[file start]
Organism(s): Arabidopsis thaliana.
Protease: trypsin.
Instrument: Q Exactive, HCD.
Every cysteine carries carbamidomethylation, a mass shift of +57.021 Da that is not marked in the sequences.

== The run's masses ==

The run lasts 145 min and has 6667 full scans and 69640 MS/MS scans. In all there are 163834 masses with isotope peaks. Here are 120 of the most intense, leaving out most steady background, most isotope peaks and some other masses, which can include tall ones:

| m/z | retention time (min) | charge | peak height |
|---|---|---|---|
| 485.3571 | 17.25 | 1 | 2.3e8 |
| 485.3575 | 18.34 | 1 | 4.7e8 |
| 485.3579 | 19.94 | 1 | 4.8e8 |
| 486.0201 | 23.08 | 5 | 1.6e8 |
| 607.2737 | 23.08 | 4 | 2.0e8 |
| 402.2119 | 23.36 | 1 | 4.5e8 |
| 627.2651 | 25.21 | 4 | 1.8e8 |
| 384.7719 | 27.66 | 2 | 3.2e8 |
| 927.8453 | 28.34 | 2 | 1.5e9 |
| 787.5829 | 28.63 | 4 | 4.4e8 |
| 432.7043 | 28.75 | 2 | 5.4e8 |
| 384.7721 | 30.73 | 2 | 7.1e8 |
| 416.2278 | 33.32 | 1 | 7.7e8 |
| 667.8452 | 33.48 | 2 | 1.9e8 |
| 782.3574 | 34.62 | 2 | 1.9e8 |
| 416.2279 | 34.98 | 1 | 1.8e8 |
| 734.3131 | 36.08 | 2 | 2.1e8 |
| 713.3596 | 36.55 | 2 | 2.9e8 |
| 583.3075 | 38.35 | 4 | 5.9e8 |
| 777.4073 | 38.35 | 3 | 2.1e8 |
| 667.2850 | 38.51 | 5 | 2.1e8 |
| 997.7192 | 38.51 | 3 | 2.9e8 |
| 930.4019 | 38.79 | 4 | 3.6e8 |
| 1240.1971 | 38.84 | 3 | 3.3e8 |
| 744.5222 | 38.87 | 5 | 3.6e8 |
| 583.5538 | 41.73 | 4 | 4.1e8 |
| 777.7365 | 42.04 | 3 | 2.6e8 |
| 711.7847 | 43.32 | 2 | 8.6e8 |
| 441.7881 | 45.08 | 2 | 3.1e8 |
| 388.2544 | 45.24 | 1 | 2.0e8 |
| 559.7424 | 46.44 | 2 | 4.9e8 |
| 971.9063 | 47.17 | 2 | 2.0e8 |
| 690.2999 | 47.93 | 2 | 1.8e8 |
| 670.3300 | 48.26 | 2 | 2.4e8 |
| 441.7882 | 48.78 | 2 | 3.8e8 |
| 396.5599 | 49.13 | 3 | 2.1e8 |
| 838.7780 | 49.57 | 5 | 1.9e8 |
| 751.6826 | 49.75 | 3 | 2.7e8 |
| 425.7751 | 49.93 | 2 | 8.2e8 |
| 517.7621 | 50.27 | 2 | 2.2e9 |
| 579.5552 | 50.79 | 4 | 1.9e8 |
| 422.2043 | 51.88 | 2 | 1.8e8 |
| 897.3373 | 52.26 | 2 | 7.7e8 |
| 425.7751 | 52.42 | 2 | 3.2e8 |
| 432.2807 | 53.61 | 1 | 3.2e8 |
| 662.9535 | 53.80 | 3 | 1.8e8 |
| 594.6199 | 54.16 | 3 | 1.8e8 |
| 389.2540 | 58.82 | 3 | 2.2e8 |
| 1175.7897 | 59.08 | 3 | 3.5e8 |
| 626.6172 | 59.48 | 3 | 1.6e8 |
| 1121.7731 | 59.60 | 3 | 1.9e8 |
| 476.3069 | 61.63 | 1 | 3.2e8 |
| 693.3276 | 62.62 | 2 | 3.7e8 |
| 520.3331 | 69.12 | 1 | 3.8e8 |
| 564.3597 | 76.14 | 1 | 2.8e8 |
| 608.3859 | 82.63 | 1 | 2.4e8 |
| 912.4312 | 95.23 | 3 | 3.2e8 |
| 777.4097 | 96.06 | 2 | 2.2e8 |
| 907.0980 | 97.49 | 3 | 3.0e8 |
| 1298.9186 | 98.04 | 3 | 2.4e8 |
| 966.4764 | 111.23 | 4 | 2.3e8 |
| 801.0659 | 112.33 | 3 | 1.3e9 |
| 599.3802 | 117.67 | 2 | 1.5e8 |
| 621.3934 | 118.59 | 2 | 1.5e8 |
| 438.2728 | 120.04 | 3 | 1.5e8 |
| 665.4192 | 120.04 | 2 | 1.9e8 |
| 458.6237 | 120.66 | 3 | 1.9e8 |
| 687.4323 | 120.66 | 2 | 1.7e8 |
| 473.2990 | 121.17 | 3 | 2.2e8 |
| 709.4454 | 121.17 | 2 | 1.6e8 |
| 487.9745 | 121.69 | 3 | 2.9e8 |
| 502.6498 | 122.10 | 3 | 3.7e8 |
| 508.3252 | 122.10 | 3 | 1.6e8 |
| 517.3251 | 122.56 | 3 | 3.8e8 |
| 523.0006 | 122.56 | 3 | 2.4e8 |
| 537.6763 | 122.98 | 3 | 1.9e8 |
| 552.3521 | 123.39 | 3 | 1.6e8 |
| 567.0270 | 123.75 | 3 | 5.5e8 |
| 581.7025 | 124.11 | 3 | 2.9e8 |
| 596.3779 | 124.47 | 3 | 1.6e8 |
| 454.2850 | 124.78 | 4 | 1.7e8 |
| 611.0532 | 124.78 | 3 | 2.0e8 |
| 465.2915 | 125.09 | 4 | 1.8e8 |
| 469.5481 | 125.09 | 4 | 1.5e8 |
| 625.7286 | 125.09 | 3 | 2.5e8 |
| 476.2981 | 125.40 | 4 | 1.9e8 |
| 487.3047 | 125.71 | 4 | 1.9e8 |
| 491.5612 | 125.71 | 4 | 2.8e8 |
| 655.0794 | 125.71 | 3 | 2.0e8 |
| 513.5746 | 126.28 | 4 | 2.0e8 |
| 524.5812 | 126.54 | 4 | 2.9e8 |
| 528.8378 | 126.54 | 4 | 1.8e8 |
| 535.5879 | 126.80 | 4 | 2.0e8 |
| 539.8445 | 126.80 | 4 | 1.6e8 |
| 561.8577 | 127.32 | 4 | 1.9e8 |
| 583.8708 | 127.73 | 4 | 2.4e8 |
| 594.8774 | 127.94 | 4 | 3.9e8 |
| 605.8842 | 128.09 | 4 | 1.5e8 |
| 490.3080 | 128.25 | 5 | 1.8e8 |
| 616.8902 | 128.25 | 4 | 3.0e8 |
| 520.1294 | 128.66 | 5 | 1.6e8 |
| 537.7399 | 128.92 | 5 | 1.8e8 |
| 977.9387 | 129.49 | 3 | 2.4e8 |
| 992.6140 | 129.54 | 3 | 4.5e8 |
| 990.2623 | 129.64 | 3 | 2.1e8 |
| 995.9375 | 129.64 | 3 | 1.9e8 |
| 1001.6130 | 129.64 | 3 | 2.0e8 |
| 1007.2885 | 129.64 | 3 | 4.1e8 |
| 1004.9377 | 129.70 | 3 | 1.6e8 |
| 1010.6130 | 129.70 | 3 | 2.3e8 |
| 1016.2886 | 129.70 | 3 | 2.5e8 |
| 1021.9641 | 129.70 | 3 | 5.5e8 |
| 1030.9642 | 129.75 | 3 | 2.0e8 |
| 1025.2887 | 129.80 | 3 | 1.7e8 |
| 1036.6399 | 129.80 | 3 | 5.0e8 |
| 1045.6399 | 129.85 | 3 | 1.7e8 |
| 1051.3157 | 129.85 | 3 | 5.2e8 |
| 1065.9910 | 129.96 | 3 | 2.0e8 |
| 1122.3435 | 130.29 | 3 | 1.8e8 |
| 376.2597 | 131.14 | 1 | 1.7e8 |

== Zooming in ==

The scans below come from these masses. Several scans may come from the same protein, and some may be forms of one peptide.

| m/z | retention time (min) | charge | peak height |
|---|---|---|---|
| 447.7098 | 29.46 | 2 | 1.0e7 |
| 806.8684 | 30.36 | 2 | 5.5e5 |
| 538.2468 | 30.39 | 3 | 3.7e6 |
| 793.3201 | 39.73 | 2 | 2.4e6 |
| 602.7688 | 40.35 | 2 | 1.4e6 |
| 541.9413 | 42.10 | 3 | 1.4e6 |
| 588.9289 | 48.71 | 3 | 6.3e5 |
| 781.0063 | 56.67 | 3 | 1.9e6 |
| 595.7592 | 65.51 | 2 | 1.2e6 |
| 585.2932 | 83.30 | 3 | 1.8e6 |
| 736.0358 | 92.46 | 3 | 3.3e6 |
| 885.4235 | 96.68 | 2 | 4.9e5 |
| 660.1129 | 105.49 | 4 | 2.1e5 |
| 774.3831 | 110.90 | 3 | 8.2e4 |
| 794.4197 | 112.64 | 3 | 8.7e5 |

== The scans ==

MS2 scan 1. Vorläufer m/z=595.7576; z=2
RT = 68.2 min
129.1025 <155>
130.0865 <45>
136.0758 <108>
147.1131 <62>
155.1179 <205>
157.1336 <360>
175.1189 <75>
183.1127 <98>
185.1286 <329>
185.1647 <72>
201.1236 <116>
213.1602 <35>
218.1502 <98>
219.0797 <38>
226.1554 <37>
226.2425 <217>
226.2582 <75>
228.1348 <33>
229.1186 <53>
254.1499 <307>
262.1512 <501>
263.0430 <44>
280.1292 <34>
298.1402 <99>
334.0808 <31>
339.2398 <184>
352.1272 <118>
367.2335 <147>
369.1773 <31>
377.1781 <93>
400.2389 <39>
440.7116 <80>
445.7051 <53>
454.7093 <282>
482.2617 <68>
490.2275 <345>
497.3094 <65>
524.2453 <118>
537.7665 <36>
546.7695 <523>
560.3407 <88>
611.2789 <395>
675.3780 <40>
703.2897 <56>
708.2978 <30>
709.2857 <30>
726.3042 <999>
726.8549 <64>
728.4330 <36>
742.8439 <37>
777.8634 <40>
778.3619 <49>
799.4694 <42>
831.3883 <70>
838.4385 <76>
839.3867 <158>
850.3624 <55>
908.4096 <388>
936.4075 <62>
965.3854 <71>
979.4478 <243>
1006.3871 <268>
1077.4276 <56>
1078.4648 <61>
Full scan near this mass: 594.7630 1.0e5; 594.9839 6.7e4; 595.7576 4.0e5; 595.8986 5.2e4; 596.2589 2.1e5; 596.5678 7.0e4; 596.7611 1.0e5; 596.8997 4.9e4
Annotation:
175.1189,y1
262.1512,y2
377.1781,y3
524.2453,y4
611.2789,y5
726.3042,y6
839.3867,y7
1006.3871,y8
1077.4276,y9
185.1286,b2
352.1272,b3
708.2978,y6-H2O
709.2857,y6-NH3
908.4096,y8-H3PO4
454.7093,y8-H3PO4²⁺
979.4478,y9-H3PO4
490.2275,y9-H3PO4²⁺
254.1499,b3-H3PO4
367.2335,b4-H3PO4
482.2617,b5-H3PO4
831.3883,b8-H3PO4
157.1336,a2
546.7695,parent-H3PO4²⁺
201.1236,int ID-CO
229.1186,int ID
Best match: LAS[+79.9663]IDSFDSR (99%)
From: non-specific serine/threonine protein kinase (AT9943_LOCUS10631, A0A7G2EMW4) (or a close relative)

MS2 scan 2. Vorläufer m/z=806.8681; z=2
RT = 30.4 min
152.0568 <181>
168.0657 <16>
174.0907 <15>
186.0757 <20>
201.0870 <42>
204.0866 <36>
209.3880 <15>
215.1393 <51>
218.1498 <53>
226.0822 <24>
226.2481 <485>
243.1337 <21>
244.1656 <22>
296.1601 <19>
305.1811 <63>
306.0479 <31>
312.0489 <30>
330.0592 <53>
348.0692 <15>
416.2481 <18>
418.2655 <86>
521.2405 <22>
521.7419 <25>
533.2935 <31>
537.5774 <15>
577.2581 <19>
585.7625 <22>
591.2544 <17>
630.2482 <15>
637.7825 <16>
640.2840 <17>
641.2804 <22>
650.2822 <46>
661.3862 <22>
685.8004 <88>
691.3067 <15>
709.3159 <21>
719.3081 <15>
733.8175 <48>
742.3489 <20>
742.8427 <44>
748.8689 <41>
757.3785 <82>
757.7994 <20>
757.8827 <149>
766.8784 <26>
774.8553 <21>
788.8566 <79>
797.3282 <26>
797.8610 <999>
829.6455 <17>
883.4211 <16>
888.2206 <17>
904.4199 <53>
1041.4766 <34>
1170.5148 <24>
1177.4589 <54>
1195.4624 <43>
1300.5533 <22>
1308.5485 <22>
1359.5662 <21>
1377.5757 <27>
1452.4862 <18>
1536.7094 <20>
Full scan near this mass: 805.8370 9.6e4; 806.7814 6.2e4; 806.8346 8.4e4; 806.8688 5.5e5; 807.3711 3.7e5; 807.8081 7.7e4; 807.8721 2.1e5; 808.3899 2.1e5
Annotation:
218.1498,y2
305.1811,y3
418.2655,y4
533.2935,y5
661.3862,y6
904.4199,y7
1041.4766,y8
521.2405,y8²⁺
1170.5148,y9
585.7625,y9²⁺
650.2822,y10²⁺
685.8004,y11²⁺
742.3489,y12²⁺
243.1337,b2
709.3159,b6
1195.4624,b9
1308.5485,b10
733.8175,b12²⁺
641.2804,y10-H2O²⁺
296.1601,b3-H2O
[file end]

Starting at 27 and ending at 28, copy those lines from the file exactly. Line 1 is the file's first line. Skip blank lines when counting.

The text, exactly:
| 583.3075 | 38.35 | 4 | 5.9e8 |
| 777.4073 | 38.35 | 3 | 2.1e8 |